Place the cooled cake base, sugar side down, in the cardboard-lined springform pan. There should be a gap (about 1/3 -inch) between the cake and the side of the springform pan. (The gap will be lined with ladyfingers.)

Trim the ladyfingers at the base so that they sit upright, about ¼ inch above the springform pan. Place the trimmed ladyfingers, sugared-side facing out, in the gap between the cake and the side of the springform pan. You want a snug fit. Set aside until the mousse is ready.

Raspberry Mousse Filling

(Alternate simplifiedItalian meringue filling recipe below)

Mousse Ingredients

■ 2 1/4 cups raspberry purée*
■ 1 cup granulated sugar (200 g)
■ 2 Tbsp unflavoured gelatin
■ 2 cups whipping cream (35%), whipped, covered and refrigerated until ready to use

*Thaw 800 grams (28 oz) frozen berries, about 6 cups frozen or 4 cups thawed. Using a food processor, emulsion blender or food mill, briefly purée the berries. Press the purée through a fine-mesh strainer, using the back of a ladle or spoon to extract the liquid. Measure 2 1/4 cups purée and discard the seeds.

Cooking Instructions

In a small bowl or cup, sprinkle the gelatin over ½ cup of raspberry purée and allow to stand until the gelatin is moistened.  

In a small saucepan, combine the remaining purée and sugar and warm over low heat until the sugar has dissolved. Add the gelatin mixture and stir until completely dissolved. Set aside and cool to room temperature.

Once the mixture has cooled, fold in the whipping cream until well combined.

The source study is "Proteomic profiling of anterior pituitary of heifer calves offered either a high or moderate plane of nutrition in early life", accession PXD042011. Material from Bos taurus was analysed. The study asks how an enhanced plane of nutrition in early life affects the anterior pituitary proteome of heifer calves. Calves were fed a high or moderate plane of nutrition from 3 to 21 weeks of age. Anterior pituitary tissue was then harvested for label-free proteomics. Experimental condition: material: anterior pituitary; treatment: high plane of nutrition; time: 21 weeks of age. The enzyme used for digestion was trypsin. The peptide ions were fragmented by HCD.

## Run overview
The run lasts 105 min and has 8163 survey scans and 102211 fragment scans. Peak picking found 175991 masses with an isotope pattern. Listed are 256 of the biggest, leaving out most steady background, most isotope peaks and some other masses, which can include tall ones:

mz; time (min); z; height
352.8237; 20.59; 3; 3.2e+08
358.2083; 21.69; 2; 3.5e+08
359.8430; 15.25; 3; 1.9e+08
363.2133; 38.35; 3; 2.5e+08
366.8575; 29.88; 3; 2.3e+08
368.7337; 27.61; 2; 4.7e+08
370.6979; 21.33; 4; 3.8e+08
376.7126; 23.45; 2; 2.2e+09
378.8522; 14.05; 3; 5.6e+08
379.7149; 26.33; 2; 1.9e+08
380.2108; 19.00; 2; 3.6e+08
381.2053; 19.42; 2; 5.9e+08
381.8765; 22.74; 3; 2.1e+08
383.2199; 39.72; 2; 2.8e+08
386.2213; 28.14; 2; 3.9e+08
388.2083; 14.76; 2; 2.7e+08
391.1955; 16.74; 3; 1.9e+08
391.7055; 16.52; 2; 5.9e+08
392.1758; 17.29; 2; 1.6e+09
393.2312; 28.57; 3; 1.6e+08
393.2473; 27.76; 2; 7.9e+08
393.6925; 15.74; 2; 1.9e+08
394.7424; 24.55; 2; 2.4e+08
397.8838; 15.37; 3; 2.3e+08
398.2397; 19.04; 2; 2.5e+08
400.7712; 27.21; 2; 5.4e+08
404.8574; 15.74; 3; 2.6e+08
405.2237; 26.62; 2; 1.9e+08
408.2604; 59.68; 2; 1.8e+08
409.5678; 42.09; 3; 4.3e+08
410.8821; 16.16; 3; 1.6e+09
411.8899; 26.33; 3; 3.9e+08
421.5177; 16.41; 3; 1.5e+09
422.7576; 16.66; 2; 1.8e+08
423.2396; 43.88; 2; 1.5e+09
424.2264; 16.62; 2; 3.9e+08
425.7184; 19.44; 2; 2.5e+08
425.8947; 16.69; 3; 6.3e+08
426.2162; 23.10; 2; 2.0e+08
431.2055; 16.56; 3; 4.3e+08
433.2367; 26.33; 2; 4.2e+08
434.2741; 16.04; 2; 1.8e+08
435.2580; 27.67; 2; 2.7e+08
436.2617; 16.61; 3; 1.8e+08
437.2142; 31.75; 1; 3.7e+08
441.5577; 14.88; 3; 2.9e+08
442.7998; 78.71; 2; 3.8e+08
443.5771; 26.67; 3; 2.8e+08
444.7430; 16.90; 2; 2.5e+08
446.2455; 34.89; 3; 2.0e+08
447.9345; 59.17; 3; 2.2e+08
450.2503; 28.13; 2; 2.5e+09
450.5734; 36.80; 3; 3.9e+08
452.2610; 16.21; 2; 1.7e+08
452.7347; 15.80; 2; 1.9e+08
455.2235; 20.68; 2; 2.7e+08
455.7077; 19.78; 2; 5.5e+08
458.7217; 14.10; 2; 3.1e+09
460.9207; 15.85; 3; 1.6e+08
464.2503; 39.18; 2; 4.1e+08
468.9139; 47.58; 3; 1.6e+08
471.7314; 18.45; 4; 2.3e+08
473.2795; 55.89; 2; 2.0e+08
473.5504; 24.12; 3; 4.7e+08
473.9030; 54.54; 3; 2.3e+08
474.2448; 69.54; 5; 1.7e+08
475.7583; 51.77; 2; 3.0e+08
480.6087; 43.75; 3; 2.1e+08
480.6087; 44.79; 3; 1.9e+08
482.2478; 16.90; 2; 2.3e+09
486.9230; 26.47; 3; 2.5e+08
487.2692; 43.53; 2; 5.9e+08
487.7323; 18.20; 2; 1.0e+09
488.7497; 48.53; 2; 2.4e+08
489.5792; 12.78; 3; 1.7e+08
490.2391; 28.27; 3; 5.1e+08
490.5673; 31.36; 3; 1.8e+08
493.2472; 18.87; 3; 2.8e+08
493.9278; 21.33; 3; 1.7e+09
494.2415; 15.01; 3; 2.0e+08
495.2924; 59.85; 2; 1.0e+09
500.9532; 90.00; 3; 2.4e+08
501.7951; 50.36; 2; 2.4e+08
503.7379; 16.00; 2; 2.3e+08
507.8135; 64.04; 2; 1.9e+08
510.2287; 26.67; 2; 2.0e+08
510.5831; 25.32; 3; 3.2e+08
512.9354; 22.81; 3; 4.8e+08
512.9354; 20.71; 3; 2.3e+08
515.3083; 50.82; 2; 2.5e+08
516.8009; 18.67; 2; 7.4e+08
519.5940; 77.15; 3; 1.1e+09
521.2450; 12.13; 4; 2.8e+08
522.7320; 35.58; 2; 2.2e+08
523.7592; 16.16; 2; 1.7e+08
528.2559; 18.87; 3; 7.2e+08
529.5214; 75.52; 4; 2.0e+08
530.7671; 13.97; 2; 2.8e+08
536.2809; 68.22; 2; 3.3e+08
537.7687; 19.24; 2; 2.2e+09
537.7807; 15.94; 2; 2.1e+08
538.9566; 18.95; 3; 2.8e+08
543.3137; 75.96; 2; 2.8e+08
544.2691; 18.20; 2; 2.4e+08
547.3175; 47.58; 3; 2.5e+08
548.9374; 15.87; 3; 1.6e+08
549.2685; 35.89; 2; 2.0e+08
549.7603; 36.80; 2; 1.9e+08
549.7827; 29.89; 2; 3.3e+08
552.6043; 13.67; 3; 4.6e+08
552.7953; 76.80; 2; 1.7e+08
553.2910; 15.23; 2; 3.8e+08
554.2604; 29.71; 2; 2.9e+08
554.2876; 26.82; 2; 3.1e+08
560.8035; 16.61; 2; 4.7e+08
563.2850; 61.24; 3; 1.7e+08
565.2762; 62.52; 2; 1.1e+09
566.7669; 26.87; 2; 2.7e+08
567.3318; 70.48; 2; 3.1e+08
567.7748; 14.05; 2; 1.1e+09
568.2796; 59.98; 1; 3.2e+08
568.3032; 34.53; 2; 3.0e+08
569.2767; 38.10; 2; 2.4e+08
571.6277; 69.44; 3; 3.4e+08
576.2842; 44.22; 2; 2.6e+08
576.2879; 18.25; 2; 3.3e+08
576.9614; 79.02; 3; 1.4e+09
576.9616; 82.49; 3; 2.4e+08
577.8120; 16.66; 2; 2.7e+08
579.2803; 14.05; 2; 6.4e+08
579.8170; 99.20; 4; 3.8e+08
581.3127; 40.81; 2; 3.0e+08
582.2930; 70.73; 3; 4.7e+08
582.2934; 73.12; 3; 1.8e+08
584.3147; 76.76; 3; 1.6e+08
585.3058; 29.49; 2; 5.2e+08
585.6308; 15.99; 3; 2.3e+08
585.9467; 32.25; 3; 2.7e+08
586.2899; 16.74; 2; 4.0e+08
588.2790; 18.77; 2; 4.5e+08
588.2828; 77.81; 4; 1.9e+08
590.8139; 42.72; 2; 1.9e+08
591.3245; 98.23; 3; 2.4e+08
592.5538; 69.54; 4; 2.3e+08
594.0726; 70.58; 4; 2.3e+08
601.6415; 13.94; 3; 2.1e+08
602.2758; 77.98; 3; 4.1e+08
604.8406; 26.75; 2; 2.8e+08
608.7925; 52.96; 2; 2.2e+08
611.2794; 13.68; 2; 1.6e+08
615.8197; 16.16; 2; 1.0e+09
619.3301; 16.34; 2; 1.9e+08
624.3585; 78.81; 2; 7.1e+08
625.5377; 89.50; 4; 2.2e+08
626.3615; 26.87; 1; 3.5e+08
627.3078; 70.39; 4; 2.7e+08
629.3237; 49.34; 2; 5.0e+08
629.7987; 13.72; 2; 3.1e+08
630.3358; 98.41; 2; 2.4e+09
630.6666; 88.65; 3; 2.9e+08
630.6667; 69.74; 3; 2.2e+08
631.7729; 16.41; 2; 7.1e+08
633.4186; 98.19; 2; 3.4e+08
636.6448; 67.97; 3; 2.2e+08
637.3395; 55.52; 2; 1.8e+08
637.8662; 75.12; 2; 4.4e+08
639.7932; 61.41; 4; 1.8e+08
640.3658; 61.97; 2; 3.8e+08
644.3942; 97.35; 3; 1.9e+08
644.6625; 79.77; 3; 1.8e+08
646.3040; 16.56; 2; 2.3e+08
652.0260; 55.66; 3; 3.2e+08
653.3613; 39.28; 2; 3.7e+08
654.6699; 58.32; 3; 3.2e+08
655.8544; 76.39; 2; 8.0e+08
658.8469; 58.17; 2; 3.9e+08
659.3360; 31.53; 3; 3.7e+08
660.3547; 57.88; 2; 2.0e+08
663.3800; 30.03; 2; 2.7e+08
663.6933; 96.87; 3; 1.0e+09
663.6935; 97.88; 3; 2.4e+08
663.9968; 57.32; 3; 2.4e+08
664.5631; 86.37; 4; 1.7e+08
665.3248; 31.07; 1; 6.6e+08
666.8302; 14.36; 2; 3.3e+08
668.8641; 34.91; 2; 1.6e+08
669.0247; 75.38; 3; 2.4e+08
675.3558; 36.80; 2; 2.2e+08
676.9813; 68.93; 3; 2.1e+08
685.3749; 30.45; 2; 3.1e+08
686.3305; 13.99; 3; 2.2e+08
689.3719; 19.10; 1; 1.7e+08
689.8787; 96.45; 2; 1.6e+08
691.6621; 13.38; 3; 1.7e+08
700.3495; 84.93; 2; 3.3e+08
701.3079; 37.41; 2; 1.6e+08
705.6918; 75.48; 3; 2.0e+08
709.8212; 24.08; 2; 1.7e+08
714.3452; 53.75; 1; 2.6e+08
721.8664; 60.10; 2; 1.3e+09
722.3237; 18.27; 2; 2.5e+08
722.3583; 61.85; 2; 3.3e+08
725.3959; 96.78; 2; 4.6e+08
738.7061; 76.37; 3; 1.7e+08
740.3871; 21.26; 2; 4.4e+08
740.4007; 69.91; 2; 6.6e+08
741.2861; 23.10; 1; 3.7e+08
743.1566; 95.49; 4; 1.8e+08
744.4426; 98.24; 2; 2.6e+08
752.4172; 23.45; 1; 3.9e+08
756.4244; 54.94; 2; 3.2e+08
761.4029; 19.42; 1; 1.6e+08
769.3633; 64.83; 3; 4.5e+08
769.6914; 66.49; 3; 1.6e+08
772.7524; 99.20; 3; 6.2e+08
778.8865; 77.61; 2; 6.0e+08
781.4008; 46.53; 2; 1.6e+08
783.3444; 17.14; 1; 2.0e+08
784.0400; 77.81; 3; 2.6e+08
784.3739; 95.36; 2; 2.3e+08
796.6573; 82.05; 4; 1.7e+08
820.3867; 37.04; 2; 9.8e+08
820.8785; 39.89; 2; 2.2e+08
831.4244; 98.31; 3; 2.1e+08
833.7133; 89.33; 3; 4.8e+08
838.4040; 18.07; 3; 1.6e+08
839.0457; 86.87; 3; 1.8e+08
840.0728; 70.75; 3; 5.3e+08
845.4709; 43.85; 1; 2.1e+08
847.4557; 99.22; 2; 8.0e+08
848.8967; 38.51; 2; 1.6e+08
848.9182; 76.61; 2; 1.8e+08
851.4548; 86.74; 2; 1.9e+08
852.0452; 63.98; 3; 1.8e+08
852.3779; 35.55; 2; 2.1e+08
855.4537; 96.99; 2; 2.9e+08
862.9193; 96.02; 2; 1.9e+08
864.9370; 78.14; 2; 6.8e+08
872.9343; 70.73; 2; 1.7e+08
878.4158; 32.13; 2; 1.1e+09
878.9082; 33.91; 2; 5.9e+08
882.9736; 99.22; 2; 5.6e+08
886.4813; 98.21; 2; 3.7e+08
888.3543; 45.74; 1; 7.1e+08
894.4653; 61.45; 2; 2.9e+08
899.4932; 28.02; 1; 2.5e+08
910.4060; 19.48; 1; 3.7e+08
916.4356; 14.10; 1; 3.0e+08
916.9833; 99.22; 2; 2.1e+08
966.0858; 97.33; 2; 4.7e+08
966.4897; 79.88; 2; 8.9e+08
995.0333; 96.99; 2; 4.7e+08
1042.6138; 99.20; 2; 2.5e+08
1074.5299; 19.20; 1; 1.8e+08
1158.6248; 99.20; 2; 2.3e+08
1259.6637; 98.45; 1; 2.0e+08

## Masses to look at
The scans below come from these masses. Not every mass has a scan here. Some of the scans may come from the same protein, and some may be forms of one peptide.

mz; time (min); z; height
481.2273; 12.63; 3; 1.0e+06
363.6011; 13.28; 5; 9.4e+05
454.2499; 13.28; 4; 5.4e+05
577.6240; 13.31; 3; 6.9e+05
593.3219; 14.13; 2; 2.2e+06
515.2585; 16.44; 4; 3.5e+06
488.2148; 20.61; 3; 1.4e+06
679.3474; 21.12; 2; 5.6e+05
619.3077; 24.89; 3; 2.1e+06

Putting It All Together

Regardless of which version of filling you use, the mixture should not be too runny, otherwise it will seep through the ladyfingers. If the filling needs additional firming, place it in the refrigerator for the gelatin to firm slightly. (If left too long, it will become too firm to pour.) The texture should be soft enough to pour but firm enough so that it doesn’t seep through the charlotte.

Once the mousse has firmed slightly, pour into the cake-lined springform pan, leaving about ½ inch between the mousse and the top of the ladyfingers. Refrigerate until firm, in the springform pan, at least two hours or until the mousse has set.

With a cake platter in front of you, remove the springform pan and carefully transfer the Charlotte (and the cardboard base) to the platter.

Decorate the perimeter of the cake with fresh raspberries and garnish with a sprig of mint.

Tie a ribbon around your Charlotte, stand back and admire.

Alternate Filling: Italian Meringue

Meringue Ingredients

■ 2 1/4 cups raspberry purée*  (see instructions noted above)
■ 2 Tbsp unflavoured gelatin
■ 2 Tbsp unflavoured gelatin
■ 1 cup granulated sugar
■ 1/4 cup water
■ 2 large egg whites
■ pinch cream of tartar
■ 1 cup whipping cream (35%), whipped, covered and refrigerated until ready to use

Cooking Instructions

In a small bowl or cup, sprinkle the gelatin over ½ cup of raspberry purée and allow to stand until the gelatin is moistened.

In a small saucepan, warm the strained purée and over low heat and add the until the gelatin mixture, stirring until it is completely dissolved.  Set aside and cool to room temperature.

Place the egg whites in a bowl of a standup mixer fitted with a whisk (or use a medium bowl and a hand mixer). Add a pinch of cream of tartar and whip the egg whites just until they start to appear frothy. Do not whip them to soft billows just yet.

Place the sugar and water in a small saucepan and stir. Clip the candy thermometer to the side of the pan and heat the mixture, over medium heat, until it reaches 240°F (“soft ball” stage).

Working quickly, carefully pour the hot sugar into the partially beaten egg whites in a thin, steady stream, while whipping the egg whites at high speed. Continue to whip until the mixture (now a meringue) is glossy and billowy.  (This will take a few minutes.)  

Fold the fruit purée into the meringue in batches and mix until well combined. Fold in the whipping cream until well combined.  

Proceed to recipe “Putting it all Together”.